Working from home as a freelancer gives you considerable freedom, notably in terms of working hours. Although discipline is paramount, different routines are possible: You may prefer an early start and an early finish, but there is nothing (and nobody) to stop you from browsing through your newspaper over a hearty brunch provided you do not mind putting in the evening shifts. (“Extreme” translators are those who work through the night and deliver their translations on a just-in-time basis.) Many translators complain about tight deadlines, and it is certainly true that you have to consider carefully what you accept and what is best turned down. Although holiday periods, e.g., summer and Christmas, tend to be less stressful, weekends require careful management, as clients commonly favour late Friday afternoon to off-load jobs they need back Monday morning.

The geographical freedom offered by the Internet also allows those who so desire to migrate to warmer climes while remaining only an e-mail away: Work can now be clicked to and fro across the globe. (I can still remember the messy days of mailed diskettes!)

In terms of IT, I find it vital to keep pace with hardware and software developments to ensure compatibility with clients’ applications. Although there are various translation-support programs on the market (which, among other things, tell you if and how you have translated an identical or similar sentence in the past), they are not as yet an absolute must. I personally make do with a terminology-management program. I also use a voice-recognition system to dictate translations, which bumps up my output appreciably.

Other key resources include translation dictionaries, although their quality and usefulness vary dramatically. As I see it, the specialist dictionaries of the future are likely to transcend the conventional A-Z arrangement and focus more closely on presenting structured knowledge, around which terms, definitions, and their translations are arranged. Dictionaries of this kind will inevitably be produced by people with the relevant scientific and technical backgrounds.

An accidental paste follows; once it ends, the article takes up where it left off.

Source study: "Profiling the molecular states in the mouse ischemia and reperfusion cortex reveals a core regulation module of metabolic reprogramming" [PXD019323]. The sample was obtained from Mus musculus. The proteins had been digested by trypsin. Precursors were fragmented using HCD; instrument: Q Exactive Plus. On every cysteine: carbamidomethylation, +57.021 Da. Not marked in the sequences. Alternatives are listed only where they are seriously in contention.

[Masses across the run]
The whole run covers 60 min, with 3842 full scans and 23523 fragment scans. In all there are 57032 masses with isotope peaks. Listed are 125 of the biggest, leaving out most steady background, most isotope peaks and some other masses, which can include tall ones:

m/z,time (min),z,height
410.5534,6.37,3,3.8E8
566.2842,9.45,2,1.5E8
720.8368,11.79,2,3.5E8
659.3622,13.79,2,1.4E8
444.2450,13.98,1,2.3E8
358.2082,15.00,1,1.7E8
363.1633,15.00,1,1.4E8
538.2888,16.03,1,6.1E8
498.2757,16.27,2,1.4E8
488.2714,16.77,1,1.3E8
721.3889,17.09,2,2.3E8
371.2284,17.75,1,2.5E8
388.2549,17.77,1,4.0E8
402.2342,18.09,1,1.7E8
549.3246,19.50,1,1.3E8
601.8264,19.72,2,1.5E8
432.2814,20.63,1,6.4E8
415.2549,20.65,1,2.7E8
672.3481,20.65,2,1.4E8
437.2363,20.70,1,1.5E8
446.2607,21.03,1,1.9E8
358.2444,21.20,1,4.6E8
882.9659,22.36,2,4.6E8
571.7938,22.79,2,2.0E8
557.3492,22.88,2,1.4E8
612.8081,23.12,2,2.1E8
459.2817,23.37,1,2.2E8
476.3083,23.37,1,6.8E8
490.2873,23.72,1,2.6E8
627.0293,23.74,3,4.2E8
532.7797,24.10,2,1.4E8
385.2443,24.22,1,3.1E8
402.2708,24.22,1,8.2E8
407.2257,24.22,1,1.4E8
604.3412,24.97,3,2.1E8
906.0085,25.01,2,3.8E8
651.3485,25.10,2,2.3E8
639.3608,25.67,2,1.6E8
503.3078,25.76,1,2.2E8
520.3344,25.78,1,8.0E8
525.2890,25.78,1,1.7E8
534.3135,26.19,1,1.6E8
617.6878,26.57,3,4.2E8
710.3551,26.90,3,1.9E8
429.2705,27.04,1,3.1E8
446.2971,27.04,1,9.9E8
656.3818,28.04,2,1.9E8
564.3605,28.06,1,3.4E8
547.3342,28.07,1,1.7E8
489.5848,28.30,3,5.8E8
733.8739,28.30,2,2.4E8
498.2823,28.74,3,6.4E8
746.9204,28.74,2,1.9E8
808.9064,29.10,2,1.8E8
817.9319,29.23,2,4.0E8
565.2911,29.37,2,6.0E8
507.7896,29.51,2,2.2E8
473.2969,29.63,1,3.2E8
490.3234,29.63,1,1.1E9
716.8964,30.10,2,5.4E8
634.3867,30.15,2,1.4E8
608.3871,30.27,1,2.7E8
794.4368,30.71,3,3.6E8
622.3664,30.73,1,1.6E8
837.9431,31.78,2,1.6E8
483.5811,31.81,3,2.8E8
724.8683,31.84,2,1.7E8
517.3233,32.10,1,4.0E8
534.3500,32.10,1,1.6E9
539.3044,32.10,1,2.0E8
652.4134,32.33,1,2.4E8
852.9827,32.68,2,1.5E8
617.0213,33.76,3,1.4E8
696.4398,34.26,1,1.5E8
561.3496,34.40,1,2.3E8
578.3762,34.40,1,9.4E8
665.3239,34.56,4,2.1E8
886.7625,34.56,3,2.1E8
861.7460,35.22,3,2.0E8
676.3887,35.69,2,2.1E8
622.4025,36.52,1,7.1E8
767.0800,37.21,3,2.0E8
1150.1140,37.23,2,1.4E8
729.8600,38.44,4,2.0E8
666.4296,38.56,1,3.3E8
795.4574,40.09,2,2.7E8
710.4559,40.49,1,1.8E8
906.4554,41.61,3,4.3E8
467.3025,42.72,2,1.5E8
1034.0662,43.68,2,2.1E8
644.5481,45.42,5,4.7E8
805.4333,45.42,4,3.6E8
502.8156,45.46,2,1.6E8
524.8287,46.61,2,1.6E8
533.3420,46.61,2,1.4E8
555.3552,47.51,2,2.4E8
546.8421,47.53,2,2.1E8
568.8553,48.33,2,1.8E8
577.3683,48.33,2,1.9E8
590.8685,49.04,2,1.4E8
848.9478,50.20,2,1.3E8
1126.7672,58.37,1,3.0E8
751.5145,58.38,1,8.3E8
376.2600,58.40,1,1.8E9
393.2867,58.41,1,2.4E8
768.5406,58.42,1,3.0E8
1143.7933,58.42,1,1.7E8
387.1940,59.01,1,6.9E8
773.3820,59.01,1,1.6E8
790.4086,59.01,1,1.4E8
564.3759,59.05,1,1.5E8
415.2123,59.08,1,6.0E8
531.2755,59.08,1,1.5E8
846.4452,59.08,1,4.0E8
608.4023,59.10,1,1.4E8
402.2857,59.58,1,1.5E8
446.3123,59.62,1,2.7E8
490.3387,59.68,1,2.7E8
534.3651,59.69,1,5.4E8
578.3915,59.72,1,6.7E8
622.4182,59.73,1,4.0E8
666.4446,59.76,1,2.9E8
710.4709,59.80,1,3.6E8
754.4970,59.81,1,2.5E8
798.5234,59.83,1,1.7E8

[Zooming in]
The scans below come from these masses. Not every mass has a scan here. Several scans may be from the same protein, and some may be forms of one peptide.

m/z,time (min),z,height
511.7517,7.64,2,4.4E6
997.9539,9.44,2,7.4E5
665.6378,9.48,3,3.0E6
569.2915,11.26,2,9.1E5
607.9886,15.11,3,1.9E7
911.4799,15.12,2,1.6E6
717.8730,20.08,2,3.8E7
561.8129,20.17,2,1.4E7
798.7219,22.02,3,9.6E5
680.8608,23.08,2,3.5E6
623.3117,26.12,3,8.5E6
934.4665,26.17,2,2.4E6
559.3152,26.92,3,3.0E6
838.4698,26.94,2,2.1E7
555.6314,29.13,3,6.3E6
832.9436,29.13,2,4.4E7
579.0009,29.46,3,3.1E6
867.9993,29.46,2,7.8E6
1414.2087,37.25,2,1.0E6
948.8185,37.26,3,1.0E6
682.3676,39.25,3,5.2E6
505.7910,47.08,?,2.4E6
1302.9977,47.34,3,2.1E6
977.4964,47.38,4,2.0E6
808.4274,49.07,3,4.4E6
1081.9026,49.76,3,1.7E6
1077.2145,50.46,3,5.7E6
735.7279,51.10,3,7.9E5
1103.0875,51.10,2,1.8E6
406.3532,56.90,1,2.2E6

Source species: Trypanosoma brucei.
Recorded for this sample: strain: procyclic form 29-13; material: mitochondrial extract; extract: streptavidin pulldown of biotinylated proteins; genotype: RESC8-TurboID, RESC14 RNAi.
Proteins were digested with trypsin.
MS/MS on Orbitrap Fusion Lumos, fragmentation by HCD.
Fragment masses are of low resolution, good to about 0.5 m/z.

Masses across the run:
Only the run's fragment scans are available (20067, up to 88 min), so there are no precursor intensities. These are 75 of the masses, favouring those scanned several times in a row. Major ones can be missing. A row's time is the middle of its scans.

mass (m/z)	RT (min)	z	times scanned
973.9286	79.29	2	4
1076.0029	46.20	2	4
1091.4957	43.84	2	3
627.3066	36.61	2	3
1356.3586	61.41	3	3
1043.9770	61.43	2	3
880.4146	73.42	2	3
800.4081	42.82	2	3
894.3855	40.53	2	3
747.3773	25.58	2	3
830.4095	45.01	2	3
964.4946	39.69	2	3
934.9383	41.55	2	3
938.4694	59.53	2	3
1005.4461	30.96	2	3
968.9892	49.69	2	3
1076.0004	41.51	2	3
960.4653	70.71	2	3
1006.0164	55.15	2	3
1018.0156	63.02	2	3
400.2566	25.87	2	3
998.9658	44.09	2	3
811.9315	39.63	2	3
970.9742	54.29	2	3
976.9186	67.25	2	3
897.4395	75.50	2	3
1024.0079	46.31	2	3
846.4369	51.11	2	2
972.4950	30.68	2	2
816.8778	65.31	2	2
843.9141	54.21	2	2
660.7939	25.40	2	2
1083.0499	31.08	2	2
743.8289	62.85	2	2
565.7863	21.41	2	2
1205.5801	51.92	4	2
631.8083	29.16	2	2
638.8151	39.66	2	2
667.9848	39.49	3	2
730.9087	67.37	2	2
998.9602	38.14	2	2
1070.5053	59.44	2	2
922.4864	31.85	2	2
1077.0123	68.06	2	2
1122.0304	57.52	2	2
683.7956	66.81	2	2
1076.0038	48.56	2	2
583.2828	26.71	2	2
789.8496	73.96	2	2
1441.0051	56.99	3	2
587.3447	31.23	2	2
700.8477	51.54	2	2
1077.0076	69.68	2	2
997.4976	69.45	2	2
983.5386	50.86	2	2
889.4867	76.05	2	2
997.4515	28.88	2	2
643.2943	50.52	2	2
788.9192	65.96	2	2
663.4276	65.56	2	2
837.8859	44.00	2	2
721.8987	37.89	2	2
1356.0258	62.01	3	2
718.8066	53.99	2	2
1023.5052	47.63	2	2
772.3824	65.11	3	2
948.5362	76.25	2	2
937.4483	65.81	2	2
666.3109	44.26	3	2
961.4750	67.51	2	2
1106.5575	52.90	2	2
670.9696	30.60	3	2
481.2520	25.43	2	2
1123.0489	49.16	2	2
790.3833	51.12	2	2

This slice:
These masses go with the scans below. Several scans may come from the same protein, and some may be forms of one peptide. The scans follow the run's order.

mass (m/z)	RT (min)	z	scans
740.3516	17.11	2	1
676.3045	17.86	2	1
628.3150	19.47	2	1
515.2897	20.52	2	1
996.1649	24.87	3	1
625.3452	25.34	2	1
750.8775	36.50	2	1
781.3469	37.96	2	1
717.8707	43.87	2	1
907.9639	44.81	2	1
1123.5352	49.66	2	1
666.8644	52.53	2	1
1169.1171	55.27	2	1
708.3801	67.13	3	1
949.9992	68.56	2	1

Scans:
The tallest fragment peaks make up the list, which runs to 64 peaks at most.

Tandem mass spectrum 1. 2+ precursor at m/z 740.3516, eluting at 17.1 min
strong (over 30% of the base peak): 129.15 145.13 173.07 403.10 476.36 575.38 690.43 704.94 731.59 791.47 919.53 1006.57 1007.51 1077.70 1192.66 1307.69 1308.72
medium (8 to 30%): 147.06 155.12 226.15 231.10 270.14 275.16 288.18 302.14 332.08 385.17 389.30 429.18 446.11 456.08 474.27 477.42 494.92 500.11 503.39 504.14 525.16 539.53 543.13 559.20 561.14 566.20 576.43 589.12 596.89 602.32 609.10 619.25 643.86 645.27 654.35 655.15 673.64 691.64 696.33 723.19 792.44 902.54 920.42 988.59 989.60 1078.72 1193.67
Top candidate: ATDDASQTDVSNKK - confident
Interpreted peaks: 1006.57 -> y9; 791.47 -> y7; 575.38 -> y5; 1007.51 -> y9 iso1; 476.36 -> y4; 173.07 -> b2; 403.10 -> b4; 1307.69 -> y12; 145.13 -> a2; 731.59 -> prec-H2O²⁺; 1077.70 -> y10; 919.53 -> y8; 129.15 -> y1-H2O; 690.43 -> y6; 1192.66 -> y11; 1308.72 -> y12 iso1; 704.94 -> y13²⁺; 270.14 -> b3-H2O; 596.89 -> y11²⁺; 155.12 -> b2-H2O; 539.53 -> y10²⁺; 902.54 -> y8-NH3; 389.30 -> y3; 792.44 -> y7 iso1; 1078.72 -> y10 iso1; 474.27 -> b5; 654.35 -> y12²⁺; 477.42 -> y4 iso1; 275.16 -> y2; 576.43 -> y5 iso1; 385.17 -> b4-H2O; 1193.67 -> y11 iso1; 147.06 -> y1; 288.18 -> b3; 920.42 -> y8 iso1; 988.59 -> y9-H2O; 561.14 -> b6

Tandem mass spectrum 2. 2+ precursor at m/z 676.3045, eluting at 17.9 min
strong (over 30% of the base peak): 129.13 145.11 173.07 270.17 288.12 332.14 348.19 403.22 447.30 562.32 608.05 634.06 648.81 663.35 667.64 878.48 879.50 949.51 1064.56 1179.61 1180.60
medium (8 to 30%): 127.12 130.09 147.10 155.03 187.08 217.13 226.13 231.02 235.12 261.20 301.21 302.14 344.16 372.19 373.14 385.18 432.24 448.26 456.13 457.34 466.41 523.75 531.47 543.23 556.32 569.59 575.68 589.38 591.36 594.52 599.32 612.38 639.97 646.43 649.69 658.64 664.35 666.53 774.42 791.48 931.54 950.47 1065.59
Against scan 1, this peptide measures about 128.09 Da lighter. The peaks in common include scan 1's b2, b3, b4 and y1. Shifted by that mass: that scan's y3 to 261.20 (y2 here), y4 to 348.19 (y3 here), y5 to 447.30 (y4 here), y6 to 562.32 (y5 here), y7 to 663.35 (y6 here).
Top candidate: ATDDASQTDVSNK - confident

I myself tend to make much greater use of single-language dictionaries, glossaries, and manuals. The Internet too is an invaluable resource, providing both limitless information on any conceivable subject area and an efficient method of validating terminology.

Of course, in an ideal world, the client would be a further resource. However, without wishing to be overcritical, it must be said that the (technical) author of the source text–through ambiguity, semantic shortcuts, inscrutable abbreviations, and nonsystematic use of terminology, to name just a few typical foibles–often contributes to the translation problem. Moreover, apart from the knowledge gap, there is also an information gap: Project documents, for instance, are rarely self-contained entities, and a modicum of background information on the relevant project often helps significantly in interpreting otherwise cryptic references.

Which again underlines why an active partnership between client and translator is so crucial–and brings us back to that frustrated, conscientious translator with his query list, pondering how to bridge those gaps in his text. No simple answer, I’m afraid. Understanding technical details can be a long, hard slog for those who are unprepared and/or left in the lurch. Who said translation was easy, anyway?

* The Bundesverband der Dolmetscher und √úbersetzer e.V. is Germany’s largest association for translators and interpreters.